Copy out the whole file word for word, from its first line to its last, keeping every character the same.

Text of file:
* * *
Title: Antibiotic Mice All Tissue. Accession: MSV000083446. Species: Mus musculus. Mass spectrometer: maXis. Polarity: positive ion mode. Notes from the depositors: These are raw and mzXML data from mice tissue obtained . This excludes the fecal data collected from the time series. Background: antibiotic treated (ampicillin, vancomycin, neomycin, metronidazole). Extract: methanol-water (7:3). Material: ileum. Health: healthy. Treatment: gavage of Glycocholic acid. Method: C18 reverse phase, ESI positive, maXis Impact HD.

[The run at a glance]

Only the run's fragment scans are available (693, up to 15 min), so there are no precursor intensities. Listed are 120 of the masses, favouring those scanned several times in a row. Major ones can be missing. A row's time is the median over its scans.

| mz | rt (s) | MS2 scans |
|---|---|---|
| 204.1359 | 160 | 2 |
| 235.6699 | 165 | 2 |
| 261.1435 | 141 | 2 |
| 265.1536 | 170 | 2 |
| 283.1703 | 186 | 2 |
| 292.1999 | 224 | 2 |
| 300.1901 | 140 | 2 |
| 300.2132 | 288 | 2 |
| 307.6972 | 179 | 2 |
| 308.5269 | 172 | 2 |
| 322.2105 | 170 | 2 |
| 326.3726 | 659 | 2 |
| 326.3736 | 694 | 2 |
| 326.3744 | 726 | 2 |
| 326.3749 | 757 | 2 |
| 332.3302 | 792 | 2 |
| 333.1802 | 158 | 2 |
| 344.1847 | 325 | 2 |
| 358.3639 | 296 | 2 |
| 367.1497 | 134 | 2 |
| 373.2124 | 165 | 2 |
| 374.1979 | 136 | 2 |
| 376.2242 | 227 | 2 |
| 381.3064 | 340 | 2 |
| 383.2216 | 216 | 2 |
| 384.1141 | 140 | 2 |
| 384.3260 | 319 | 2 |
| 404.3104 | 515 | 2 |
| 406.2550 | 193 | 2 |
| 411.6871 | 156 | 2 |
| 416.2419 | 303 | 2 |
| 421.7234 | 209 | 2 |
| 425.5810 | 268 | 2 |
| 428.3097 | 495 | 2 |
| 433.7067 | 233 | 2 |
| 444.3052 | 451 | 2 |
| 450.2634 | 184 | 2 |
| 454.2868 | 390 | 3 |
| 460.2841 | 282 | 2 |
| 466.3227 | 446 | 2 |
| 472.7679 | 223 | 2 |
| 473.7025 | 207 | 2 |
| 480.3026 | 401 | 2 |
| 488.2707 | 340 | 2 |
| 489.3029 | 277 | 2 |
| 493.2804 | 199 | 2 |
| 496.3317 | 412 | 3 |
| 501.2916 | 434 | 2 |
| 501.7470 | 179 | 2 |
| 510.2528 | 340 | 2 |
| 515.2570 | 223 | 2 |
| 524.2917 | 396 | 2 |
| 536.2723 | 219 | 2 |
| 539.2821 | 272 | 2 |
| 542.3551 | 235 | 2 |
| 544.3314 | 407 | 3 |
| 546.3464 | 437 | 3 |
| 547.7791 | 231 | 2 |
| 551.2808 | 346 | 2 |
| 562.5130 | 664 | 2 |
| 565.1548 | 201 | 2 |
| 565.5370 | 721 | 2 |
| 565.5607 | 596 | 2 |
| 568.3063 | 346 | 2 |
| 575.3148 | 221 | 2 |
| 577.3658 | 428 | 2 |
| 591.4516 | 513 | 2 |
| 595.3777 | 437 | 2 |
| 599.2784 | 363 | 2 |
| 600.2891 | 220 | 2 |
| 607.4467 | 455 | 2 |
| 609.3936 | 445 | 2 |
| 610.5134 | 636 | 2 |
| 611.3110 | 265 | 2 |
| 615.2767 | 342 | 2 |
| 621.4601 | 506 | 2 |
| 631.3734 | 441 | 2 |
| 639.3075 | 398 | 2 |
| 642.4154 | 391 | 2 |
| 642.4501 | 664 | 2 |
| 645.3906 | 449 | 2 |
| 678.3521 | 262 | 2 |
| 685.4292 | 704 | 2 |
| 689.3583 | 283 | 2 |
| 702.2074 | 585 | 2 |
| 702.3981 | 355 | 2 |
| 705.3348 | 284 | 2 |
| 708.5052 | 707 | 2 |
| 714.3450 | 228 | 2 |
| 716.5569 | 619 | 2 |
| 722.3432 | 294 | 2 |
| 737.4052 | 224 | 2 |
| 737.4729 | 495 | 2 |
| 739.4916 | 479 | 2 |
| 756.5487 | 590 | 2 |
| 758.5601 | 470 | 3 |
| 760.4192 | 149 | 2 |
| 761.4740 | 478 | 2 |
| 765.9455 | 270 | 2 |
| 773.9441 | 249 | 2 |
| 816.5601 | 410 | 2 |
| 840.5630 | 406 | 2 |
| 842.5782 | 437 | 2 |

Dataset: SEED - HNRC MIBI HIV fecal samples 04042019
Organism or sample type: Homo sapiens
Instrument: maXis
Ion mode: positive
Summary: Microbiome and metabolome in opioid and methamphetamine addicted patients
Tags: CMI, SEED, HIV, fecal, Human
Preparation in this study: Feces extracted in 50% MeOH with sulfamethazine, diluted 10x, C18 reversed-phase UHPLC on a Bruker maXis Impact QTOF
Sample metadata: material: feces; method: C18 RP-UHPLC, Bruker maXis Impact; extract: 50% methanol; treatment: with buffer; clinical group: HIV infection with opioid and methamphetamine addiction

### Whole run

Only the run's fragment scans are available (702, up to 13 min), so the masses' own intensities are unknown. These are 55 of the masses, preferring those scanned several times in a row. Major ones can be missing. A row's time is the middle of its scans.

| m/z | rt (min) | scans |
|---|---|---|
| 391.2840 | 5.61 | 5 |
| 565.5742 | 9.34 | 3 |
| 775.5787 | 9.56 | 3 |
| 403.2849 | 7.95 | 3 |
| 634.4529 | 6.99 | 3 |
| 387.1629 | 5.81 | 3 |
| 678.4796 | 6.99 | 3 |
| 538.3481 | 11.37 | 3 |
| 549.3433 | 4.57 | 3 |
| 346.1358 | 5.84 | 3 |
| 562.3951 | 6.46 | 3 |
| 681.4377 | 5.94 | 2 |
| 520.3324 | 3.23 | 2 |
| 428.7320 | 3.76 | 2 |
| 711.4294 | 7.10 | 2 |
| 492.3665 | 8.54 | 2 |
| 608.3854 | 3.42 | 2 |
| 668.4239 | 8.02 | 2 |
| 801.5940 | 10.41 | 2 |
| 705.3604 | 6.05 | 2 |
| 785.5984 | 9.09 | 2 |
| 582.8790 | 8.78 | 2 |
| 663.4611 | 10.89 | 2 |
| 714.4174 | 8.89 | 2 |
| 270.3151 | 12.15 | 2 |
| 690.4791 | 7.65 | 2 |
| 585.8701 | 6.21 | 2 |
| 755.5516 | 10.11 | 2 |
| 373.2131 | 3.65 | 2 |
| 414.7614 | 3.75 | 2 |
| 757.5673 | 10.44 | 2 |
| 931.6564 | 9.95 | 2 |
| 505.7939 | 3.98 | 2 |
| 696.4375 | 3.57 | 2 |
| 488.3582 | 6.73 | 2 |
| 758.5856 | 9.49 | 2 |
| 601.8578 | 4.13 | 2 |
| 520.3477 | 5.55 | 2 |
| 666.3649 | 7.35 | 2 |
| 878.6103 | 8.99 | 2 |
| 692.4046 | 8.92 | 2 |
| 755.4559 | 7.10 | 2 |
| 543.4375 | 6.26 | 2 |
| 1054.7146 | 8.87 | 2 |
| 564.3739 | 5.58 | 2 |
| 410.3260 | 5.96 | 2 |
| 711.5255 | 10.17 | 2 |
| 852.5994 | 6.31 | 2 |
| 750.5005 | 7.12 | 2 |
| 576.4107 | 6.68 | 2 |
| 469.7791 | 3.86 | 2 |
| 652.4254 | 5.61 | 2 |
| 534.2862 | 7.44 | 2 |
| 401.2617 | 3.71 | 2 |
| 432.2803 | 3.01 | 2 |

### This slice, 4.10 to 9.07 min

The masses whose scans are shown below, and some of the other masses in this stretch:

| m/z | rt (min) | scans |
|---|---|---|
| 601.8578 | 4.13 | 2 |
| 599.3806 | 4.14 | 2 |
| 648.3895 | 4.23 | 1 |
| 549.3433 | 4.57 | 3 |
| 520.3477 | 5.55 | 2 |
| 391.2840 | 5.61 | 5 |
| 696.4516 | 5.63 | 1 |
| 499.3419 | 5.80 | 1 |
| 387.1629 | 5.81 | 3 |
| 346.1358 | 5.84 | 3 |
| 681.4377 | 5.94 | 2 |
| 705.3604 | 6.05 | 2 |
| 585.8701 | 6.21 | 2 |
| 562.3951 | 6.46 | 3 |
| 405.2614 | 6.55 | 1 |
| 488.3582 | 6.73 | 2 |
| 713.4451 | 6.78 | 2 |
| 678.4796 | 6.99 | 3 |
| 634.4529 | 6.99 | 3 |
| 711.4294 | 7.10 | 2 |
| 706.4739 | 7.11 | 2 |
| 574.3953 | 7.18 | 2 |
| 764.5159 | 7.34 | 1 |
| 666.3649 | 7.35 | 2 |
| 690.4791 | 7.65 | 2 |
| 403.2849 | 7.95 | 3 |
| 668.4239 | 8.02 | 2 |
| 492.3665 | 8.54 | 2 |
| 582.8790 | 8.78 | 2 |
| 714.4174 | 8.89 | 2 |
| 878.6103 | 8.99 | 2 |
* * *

Title: Antibiotic Mice All Tissue. Accession: MSV000083446. Species: Mus musculus. Mass spectrometer: maXis. Polarity: positive ion mode. Notes from the depositors: These are raw and mzXML data from mice tissue obtained . This excludes the fecal data collected from the time series. Background: antibiotic treated (ampicillin, vancomycin, neomycin, metronidazole). Extract: methanol-water (7:3). Material: ileum. Health: healthy. Treatment: gavage of Glycocholic acid. Method: C18 reverse phase, ESI positive, maXis Impact HD.

[The run at a glance]

Only the run's fragment scans are available (693, up to 15 min), so there are no precursor intensities. Listed are 120 of the masses, favouring those scanned several times in a row. Major ones can be missing. A row's time is the median over its scans.

| mz | rt (s) | MS2 scans |
|---|---|---|
| 204.1359 | 160 | 2 |
| 235.6699 | 165 | 2 |
| 261.1435 | 141 | 2 |
| 265.1536 | 170 | 2 |
| 283.1703 | 186 | 2 |
| 292.1999 | 224 | 2 |
| 300.1901 | 140 | 2 |
| 300.2132 | 288 | 2 |
| 307.6972 | 179 | 2 |
| 308.5269 | 172 | 2 |
| 322.2105 | 170 | 2 |
| 326.3726 | 659 | 2 |
| 326.3736 | 694 | 2 |
| 326.3744 | 726 | 2 |
| 326.3749 | 757 | 2 |
| 332.3302 | 792 | 2 |
| 333.1802 | 158 | 2 |
| 344.1847 | 325 | 2 |
| 358.3639 | 296 | 2 |
| 367.1497 | 134 | 2 |
| 373.2124 | 165 | 2 |
| 374.1979 | 136 | 2 |
| 376.2242 | 227 | 2 |
| 381.3064 | 340 | 2 |
| 383.2216 | 216 | 2 |
| 384.1141 | 140 | 2 |
| 384.3260 | 319 | 2 |
| 404.3104 | 515 | 2 |
| 406.2550 | 193 | 2 |
| 411.6871 | 156 | 2 |
| 416.2419 | 303 | 2 |
| 421.7234 | 209 | 2 |
| 425.5810 | 268 | 2 |
| 428.3097 | 495 | 2 |
| 433.7067 | 233 | 2 |
| 444.3052 | 451 | 2 |
| 450.2634 | 184 | 2 |
| 454.2868 | 390 | 3 |
| 460.2841 | 282 | 2 |
| 466.3227 | 446 | 2 |
| 472.7679 | 223 | 2 |
| 473.7025 | 207 | 2 |
| 480.3026 | 401 | 2 |
| 488.2707 | 340 | 2 |
| 489.3029 | 277 | 2 |
| 493.2804 | 199 | 2 |
| 496.3317 | 412 | 3 |
| 501.2916 | 434 | 2 |
| 501.7470 | 179 | 2 |
| 510.2528 | 340 | 2 |
| 515.2570 | 223 | 2 |
| 524.2917 | 396 | 2 |
| 536.2723 | 219 | 2 |
| 539.2821 | 272 | 2 |
| 542.3551 | 235 | 2 |
| 544.3314 | 407 | 3 |
| 546.3464 | 437 | 3 |
| 547.7791 | 231 | 2 |
| 551.2808 | 346 | 2 |
| 562.5130 | 664 | 2 |
| 565.1548 | 201 | 2 |
| 565.5370 | 721 | 2 |
| 565.5607 | 596 | 2 |
| 568.3063 | 346 | 2 |
| 575.3148 | 221 | 2 |
| 577.3658 | 428 | 2 |
| 591.4516 | 513 | 2 |
| 595.3777 | 437 | 2 |
| 599.2784 | 363 | 2 |
| 600.2891 | 220 | 2 |
| 607.4467 | 455 | 2 |
| 609.3936 | 445 | 2 |
| 610.5134 | 636 | 2 |
| 611.3110 | 265 | 2 |
| 615.2767 | 342 | 2 |
| 621.4601 | 506 | 2 |
| 631.3734 | 441 | 2 |
| 639.3075 | 398 | 2 |
| 642.4154 | 391 | 2 |
| 642.4501 | 664 | 2 |
| 645.3906 | 449 | 2 |
| 678.3521 | 262 | 2 |
| 685.4292 | 704 | 2 |
| 689.3583 | 283 | 2 |
| 702.2074 | 585 | 2 |
| 702.3981 | 355 | 2 |
| 705.3348 | 284 | 2 |
| 708.5052 | 707 | 2 |
| 714.3450 | 228 | 2 |
| 716.5569 | 619 | 2 |
| 722.3432 | 294 | 2 |
| 737.4052 | 224 | 2 |
| 737.4729 | 495 | 2 |
| 739.4916 | 479 | 2 |
| 756.5487 | 590 | 2 |
| 758.5601 | 470 | 3 |
| 760.4192 | 149 | 2 |
| 761.4740 | 478 | 2 |
| 765.9455 | 270 | 2 |
| 773.9441 | 249 | 2 |
| 816.5601 | 410 | 2 |
| 840.5630 | 406 | 2 |
| 842.5782 | 437 | 2 |

Dataset: SEED - HNRC MIBI HIV fecal samples 04042019
Organism or sample type: Homo sapiens
Instrument: maXis
Ion mode: positive
Summary: Microbiome and metabolome in opioid and methamphetamine addicted patients
Tags: CMI, SEED, HIV, fecal, Human
Preparation in this study: Feces extracted in 50% MeOH with sulfamethazine, diluted 10x, C18 reversed-phase UHPLC on a Bruker maXis Impact QTOF
Sample metadata: material: feces; method: C18 RP-UHPLC, Bruker maXis Impact; extract: 50% methanol; treatment: with buffer; clinical group: HIV infection with opioid and methamphetamine addiction

### Whole run

Only the run's fragment scans are available (702, up to 13 min), so the masses' own intensities are unknown. These are 55 of the masses, preferring those scanned several times in a row. Major ones can be missing. A row's time is the middle of its scans.

| m/z | rt (min) | scans |
|---|---|---|
| 391.2840 | 5.61 | 5 |
| 565.5742 | 9.34 | 3 |
| 775.5787 | 9.56 | 3 |
| 403.2849 | 7.95 | 3 |
| 634.4529 | 6.99 | 3 |
| 387.1629 | 5.81 | 3 |
| 678.4796 | 6.99 | 3 |
| 538.3481 | 11.37 | 3 |
| 549.3433 | 4.57 | 3 |
| 346.1358 | 5.84 | 3 |
| 562.3951 | 6.46 | 3 |
| 681.4377 | 5.94 | 2 |
| 520.3324 | 3.23 | 2 |
| 428.7320 | 3.76 | 2 |
| 711.4294 | 7.10 | 2 |
| 492.3665 | 8.54 | 2 |
| 608.3854 | 3.42 | 2 |
| 668.4239 | 8.02 | 2 |
| 801.5940 | 10.41 | 2 |
| 705.3604 | 6.05 | 2 |
| 785.5984 | 9.09 | 2 |
| 582.8790 | 8.78 | 2 |
| 663.4611 | 10.89 | 2 |
| 714.4174 | 8.89 | 2 |
| 270.3151 | 12.15 | 2 |
| 690.4791 | 7.65 | 2 |
| 585.8701 | 6.21 | 2 |
| 755.5516 | 10.11 | 2 |
| 373.2131 | 3.65 | 2 |
| 414.7614 | 3.75 | 2 |
| 757.5673 | 10.44 | 2 |
| 931.6564 | 9.95 | 2 |
| 505.7939 | 3.98 | 2 |
| 696.4375 | 3.57 | 2 |
| 488.3582 | 6.73 | 2 |
| 758.5856 | 9.49 | 2 |
| 601.8578 | 4.13 | 2 |
| 520.3477 | 5.55 | 2 |
| 666.3649 | 7.35 | 2 |
| 878.6103 | 8.99 | 2 |
| 692.4046 | 8.92 | 2 |
| 755.4559 | 7.10 | 2 |
| 543.4375 | 6.26 | 2 |
| 1054.7146 | 8.87 | 2 |
| 564.3739 | 5.58 | 2 |
| 410.3260 | 5.96 | 2 |
| 711.5255 | 10.17 | 2 |
| 852.5994 | 6.31 | 2 |
| 750.5005 | 7.12 | 2 |
| 576.4107 | 6.68 | 2 |
| 469.7791 | 3.86 | 2 |
| 652.4254 | 5.61 | 2 |
| 534.2862 | 7.44 | 2 |
| 401.2617 | 3.71 | 2 |
| 432.2803 | 3.01 | 2 |

### This slice, 4.10 to 9.07 min

The masses whose scans are shown below, and some of the other masses in this stretch:

| m/z | rt (min) | scans |
|---|---|---|
| 601.8578 | 4.13 | 2 |
| 599.3806 | 4.14 | 2 |
| 648.3895 | 4.23 | 1 |
| 549.3433 | 4.57 | 3 |
| 520.3477 | 5.55 | 2 |
| 391.2840 | 5.61 | 5 |
| 696.4516 | 5.63 | 1 |
| 499.3419 | 5.80 | 1 |
| 387.1629 | 5.81 | 3 |
| 346.1358 | 5.84 | 3 |
| 681.4377 | 5.94 | 2 |
| 705.3604 | 6.05 | 2 |
| 585.8701 | 6.21 | 2 |
| 562.3951 | 6.46 | 3 |
| 405.2614 | 6.55 | 1 |
| 488.3582 | 6.73 | 2 |
| 713.4451 | 6.78 | 2 |
| 678.4796 | 6.99 | 3 |
| 634.4529 | 6.99 | 3 |
| 711.4294 | 7.10 | 2 |
| 706.4739 | 7.11 | 2 |
| 574.3953 | 7.18 | 2 |
| 764.5159 | 7.34 | 1 |
| 666.3649 | 7.35 | 2 |
| 690.4791 | 7.65 | 2 |
| 403.2849 | 7.95 | 3 |
| 668.4239 | 8.02 | 2 |
| 492.3665 | 8.54 | 2 |
| 582.8790 | 8.78 | 2 |
| 714.4174 | 8.89 | 2 |
| 878.6103 | 8.99 | 2 |